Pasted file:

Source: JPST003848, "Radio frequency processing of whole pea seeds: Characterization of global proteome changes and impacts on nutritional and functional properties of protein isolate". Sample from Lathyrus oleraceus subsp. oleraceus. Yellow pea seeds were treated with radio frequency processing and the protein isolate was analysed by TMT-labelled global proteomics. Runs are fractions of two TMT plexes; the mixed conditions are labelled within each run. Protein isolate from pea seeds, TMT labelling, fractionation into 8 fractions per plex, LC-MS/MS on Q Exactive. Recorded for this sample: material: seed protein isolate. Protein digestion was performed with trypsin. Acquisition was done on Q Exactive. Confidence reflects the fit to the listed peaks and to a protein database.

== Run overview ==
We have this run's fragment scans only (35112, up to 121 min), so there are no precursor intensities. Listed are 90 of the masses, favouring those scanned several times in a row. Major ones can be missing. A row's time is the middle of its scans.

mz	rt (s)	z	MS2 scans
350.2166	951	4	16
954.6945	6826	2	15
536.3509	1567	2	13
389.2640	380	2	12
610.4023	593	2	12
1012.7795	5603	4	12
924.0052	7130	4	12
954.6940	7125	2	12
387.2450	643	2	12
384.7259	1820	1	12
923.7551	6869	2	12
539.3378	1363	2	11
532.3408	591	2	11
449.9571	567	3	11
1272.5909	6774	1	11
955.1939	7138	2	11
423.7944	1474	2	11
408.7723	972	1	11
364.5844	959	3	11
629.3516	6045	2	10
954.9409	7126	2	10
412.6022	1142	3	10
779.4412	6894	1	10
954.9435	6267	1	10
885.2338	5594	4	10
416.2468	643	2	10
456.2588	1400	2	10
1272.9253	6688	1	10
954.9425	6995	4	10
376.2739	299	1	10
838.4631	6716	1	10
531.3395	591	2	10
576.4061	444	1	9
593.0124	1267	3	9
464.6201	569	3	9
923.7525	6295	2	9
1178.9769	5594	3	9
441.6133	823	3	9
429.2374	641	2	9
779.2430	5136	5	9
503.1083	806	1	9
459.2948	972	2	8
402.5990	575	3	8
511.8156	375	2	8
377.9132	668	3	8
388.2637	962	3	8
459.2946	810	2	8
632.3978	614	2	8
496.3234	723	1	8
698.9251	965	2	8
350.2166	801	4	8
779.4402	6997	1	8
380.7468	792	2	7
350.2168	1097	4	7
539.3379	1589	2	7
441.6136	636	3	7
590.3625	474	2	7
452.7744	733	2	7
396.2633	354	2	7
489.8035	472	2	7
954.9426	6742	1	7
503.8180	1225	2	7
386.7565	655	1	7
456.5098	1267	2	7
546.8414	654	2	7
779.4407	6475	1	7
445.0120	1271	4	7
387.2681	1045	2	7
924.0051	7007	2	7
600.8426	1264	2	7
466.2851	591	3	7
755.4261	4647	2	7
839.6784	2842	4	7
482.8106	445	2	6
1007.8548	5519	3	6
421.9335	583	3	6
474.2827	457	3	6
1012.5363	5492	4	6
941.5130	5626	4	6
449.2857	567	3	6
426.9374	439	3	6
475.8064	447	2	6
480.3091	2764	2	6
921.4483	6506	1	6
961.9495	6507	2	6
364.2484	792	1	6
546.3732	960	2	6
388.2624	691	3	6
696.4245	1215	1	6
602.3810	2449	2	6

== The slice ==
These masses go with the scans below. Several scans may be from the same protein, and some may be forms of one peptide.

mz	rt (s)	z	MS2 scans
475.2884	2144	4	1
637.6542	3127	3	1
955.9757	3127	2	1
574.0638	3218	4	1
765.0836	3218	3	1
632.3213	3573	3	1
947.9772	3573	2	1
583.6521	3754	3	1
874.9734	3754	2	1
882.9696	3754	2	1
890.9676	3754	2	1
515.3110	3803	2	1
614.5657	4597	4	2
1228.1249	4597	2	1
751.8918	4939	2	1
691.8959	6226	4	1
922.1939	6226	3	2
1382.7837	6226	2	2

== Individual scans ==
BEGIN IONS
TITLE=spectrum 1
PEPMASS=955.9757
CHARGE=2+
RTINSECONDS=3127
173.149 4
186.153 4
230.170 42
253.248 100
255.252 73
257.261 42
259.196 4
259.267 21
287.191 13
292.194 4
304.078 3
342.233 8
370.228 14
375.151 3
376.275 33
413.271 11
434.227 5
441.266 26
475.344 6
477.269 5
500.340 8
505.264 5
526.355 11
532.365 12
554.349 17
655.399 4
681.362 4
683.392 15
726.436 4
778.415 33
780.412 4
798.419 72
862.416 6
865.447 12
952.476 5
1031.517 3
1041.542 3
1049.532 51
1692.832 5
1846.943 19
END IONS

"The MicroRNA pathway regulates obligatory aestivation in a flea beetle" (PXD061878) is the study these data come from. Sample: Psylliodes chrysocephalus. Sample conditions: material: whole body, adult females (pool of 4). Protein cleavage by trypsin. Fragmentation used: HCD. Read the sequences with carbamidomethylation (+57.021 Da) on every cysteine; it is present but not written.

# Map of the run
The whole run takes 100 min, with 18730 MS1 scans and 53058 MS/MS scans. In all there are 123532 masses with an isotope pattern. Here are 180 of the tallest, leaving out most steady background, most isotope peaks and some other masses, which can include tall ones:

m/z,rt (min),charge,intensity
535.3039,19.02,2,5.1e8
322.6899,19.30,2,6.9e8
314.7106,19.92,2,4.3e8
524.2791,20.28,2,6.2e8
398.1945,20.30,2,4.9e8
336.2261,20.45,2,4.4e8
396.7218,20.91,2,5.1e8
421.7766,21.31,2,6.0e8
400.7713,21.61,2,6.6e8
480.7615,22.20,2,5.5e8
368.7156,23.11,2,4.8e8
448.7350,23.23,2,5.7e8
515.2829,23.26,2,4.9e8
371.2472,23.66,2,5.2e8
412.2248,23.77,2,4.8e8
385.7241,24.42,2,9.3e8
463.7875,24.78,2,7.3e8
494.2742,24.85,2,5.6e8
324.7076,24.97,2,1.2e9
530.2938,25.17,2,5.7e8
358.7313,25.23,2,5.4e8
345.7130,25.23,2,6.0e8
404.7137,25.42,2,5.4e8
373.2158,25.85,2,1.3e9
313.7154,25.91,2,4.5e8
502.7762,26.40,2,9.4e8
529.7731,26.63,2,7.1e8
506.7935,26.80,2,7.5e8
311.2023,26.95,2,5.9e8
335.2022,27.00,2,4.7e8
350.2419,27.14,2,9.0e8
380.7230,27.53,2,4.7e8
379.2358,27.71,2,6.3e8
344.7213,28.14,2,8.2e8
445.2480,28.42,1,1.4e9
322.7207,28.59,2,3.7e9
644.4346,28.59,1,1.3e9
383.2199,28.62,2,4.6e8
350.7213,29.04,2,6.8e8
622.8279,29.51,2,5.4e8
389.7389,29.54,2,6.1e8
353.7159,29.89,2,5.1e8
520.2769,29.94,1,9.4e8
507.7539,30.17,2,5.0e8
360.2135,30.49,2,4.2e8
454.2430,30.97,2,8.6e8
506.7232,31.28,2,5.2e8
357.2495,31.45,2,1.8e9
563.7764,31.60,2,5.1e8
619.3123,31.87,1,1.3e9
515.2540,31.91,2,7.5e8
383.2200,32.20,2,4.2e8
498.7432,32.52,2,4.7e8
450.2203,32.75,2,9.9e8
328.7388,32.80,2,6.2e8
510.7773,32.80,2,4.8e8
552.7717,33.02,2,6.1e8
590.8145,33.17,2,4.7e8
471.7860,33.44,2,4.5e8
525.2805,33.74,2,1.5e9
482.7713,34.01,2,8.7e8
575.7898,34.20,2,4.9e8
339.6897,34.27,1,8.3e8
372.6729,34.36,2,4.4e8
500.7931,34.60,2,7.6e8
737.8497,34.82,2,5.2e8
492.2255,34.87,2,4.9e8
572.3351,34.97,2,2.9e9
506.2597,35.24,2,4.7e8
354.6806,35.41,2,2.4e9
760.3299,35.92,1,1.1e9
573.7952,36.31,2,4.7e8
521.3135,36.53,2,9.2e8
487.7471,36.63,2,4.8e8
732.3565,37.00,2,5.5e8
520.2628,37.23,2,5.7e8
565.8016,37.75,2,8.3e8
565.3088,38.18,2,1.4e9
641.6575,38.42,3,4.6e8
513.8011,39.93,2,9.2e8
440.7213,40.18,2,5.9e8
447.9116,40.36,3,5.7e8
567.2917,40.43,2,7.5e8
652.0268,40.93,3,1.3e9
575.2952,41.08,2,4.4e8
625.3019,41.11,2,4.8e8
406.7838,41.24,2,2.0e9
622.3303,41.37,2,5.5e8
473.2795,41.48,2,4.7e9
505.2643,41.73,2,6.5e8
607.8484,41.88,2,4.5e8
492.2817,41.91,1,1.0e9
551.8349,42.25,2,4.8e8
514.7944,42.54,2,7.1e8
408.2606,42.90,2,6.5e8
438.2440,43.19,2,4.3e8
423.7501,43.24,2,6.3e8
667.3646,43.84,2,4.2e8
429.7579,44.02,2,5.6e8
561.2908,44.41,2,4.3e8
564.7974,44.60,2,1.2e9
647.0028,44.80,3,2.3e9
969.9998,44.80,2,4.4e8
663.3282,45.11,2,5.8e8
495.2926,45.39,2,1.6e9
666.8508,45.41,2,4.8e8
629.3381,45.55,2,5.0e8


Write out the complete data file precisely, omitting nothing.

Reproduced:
Source: JPST003848, "Radio frequency processing of whole pea seeds: Characterization of global proteome changes and impacts on nutritional and functional properties of protein isolate". Sample from Lathyrus oleraceus subsp. oleraceus. Yellow pea seeds were treated with radio frequency processing and the protein isolate was analysed by TMT-labelled global proteomics. Runs are fractions of two TMT plexes; the mixed conditions are labelled within each run. Protein isolate from pea seeds, TMT labelling, fractionation into 8 fractions per plex, LC-MS/MS on Q Exactive. Recorded for this sample: material: seed protein isolate. Protein digestion was performed with trypsin. Acquisition was done on Q Exactive. Confidence reflects the fit to the listed peaks and to a protein database.

== Run overview ==
We have this run's fragment scans only (35112, up to 121 min), so there are no precursor intensities. Listed are 90 of the masses, favouring those scanned several times in a row. Major ones can be missing. A row's time is the middle of its scans.

mz	rt (s)	z	MS2 scans
350.2166	951	4	16
954.6945	6826	2	15
536.3509	1567	2	13
389.2640	380	2	12
610.4023	593	2	12
1012.7795	5603	4	12
924.0052	7130	4	12
954.6940	7125	2	12
387.2450	643	2	12
384.7259	1820	1	12
923.7551	6869	2	12
539.3378	1363	2	11
532.3408	591	2	11
449.9571	567	3	11
1272.5909	6774	1	11
955.1939	7138	2	11
423.7944	1474	2	11
408.7723	972	1	11
364.5844	959	3	11
629.3516	6045	2	10
954.9409	7126	2	10
412.6022	1142	3	10
779.4412	6894	1	10
954.9435	6267	1	10
885.2338	5594	4	10
416.2468	643	2	10
456.2588	1400	2	10
1272.9253	6688	1	10
954.9425	6995	4	10
376.2739	299	1	10
838.4631	6716	1	10
531.3395	591	2	10
576.4061	444	1	9
593.0124	1267	3	9
464.6201	569	3	9
923.7525	6295	2	9
1178.9769	5594	3	9
441.6133	823	3	9
429.2374	641	2	9
779.2430	5136	5	9
503.1083	806	1	9
459.2948	972	2	8
402.5990	575	3	8
511.8156	375	2	8
377.9132	668	3	8
388.2637	962	3	8
459.2946	810	2	8
632.3978	614	2	8
496.3234	723	1	8
698.9251	965	2	8
350.2166	801	4	8
779.4402	6997	1	8
380.7468	792	2	7
350.2168	1097	4	7
539.3379	1589	2	7
441.6136	636	3	7
590.3625	474	2	7
452.7744	733	2	7
396.2633	354	2	7
489.8035	472	2	7
954.9426	6742	1	7
503.8180	1225	2	7
386.7565	655	1	7
456.5098	1267	2	7
546.8414	654	2	7
779.4407	6475	1	7
445.0120	1271	4	7
387.2681	1045	2	7
924.0051	7007	2	7
600.8426	1264	2	7
466.2851	591	3	7
755.4261	4647	2	7
839.6784	2842	4	7
482.8106	445	2	6
1007.8548	5519	3	6
421.9335	583	3	6
474.2827	457	3	6
1012.5363	5492	4	6
941.5130	5626	4	6
449.2857	567	3	6
426.9374	439	3	6
475.8064	447	2	6
480.3091	2764	2	6
921.4483	6506	1	6
961.9495	6507	2	6
364.2484	792	1	6
546.3732	960	2	6
388.2624	691	3	6
696.4245	1215	1	6
602.3810	2449	2	6

== The slice ==
These masses go with the scans below. Several scans may be from the same protein, and some may be forms of one peptide.

mz	rt (s)	z	MS2 scans
475.2884	2144	4	1
637.6542	3127	3	1
955.9757	3127	2	1
574.0638	3218	4	1
765.0836	3218	3	1
632.3213	3573	3	1
947.9772	3573	2	1
583.6521	3754	3	1
874.9734	3754	2	1
882.9696	3754	2	1
890.9676	3754	2	1
515.3110	3803	2	1
614.5657	4597	4	2
1228.1249	4597	2	1
751.8918	4939	2	1
691.8959	6226	4	1
922.1939	6226	3	2
1382.7837	6226	2	2

== Individual scans ==
BEGIN IONS
TITLE=spectrum 1
PEPMASS=955.9757
CHARGE=2+
RTINSECONDS=3127
173.149 4
186.153 4
230.170 42
253.248 100
255.252 73
257.261 42
259.196 4
259.267 21
287.191 13
292.194 4
304.078 3
342.233 8
370.228 14
375.151 3
376.275 33
413.271 11
434.227 5
441.266 26
475.344 6
477.269 5
500.340 8
505.264 5
526.355 11
532.365 12
554.349 17
655.399 4
681.362 4
683.392 15
726.436 4
778.415 33
780.412 4
798.419 72
862.416 6
865.447 12
952.476 5
1031.517 3
1041.542 3
1049.532 51
1692.832 5
1846.943 19
END IONS

"The MicroRNA pathway regulates obligatory aestivation in a flea beetle" (PXD061878) is the study these data come from. Sample: Psylliodes chrysocephalus. Sample conditions: material: whole body, adult females (pool of 4). Protein cleavage by trypsin. Fragmentation used: HCD. Read the sequences with carbamidomethylation (+57.021 Da) on every cysteine; it is present but not written.

# Map of the run
The whole run takes 100 min, with 18730 MS1 scans and 53058 MS/MS scans. In all there are 123532 masses with an isotope pattern. Here are 180 of the tallest, leaving out most steady background, most isotope peaks and some other masses, which can include tall ones:

m/z,rt (min),charge,intensity
535.3039,19.02,2,5.1e8
322.6899,19.30,2,6.9e8
314.7106,19.92,2,4.3e8
524.2791,20.28,2,6.2e8
398.1945,20.30,2,4.9e8
336.2261,20.45,2,4.4e8
396.7218,20.91,2,5.1e8
421.7766,21.31,2,6.0e8
400.7713,21.61,2,6.6e8
480.7615,22.20,2,5.5e8
368.7156,23.11,2,4.8e8
448.7350,23.23,2,5.7e8
515.2829,23.26,2,4.9e8
371.2472,23.66,2,5.2e8
412.2248,23.77,2,4.8e8
385.7241,24.42,2,9.3e8
463.7875,24.78,2,7.3e8
494.2742,24.85,2,5.6e8
324.7076,24.97,2,1.2e9
530.2938,25.17,2,5.7e8
358.7313,25.23,2,5.4e8
345.7130,25.23,2,6.0e8
404.7137,25.42,2,5.4e8
373.2158,25.85,2,1.3e9
313.7154,25.91,2,4.5e8
502.7762,26.40,2,9.4e8
529.7731,26.63,2,7.1e8
506.7935,26.80,2,7.5e8
311.2023,26.95,2,5.9e8
335.2022,27.00,2,4.7e8
350.2419,27.14,2,9.0e8
380.7230,27.53,2,4.7e8
379.2358,27.71,2,6.3e8
344.7213,28.14,2,8.2e8
445.2480,28.42,1,1.4e9
322.7207,28.59,2,3.7e9
644.4346,28.59,1,1.3e9
383.2199,28.62,2,4.6e8
350.7213,29.04,2,6.8e8
622.8279,29.51,2,5.4e8
389.7389,29.54,2,6.1e8
353.7159,29.89,2,5.1e8
520.2769,29.94,1,9.4e8
507.7539,30.17,2,5.0e8
360.2135,30.49,2,4.2e8
454.2430,30.97,2,8.6e8
506.7232,31.28,2,5.2e8
357.2495,31.45,2,1.8e9
563.7764,31.60,2,5.1e8
619.3123,31.87,1,1.3e9
515.2540,31.91,2,7.5e8
383.2200,32.20,2,4.2e8
498.7432,32.52,2,4.7e8
450.2203,32.75,2,9.9e8
328.7388,32.80,2,6.2e8
510.7773,32.80,2,4.8e8
552.7717,33.02,2,6.1e8
590.8145,33.17,2,4.7e8
471.7860,33.44,2,4.5e8
525.2805,33.74,2,1.5e9
482.7713,34.01,2,8.7e8
575.7898,34.20,2,4.9e8
339.6897,34.27,1,8.3e8
372.6729,34.36,2,4.4e8
500.7931,34.60,2,7.6e8
737.8497,34.82,2,5.2e8
492.2255,34.87,2,4.9e8
572.3351,34.97,2,2.9e9
506.2597,35.24,2,4.7e8
354.6806,35.41,2,2.4e9
760.3299,35.92,1,1.1e9
573.7952,36.31,2,4.7e8
521.3135,36.53,2,9.2e8
487.7471,36.63,2,4.8e8
732.3565,37.00,2,5.5e8
520.2628,37.23,2,5.7e8
565.8016,37.75,2,8.3e8
565.3088,38.18,2,1.4e9
641.6575,38.42,3,4.6e8
513.8011,39.93,2,9.2e8
440.7213,40.18,2,5.9e8
447.9116,40.36,3,5.7e8
567.2917,40.43,2,7.5e8
652.0268,40.93,3,1.3e9
575.2952,41.08,2,4.4e8
625.3019,41.11,2,4.8e8
406.7838,41.24,2,2.0e9
622.3303,41.37,2,5.5e8
473.2795,41.48,2,4.7e9
505.2643,41.73,2,6.5e8
607.8484,41.88,2,4.5e8
492.2817,41.91,1,1.0e9
551.8349,42.25,2,4.8e8
514.7944,42.54,2,7.1e8
408.2606,42.90,2,6.5e8
438.2440,43.19,2,4.3e8
423.7501,43.24,2,6.3e8
667.3646,43.84,2,4.2e8
429.7579,44.02,2,5.6e8
561.2908,44.41,2,4.3e8
564.7974,44.60,2,1.2e9
647.0028,44.80,3,2.3e9
969.9998,44.80,2,4.4e8
663.3282,45.11,2,5.8e8
495.2926,45.39,2,1.6e9
666.8508,45.41,2,4.8e8
629.3381,45.55,2,5.0e8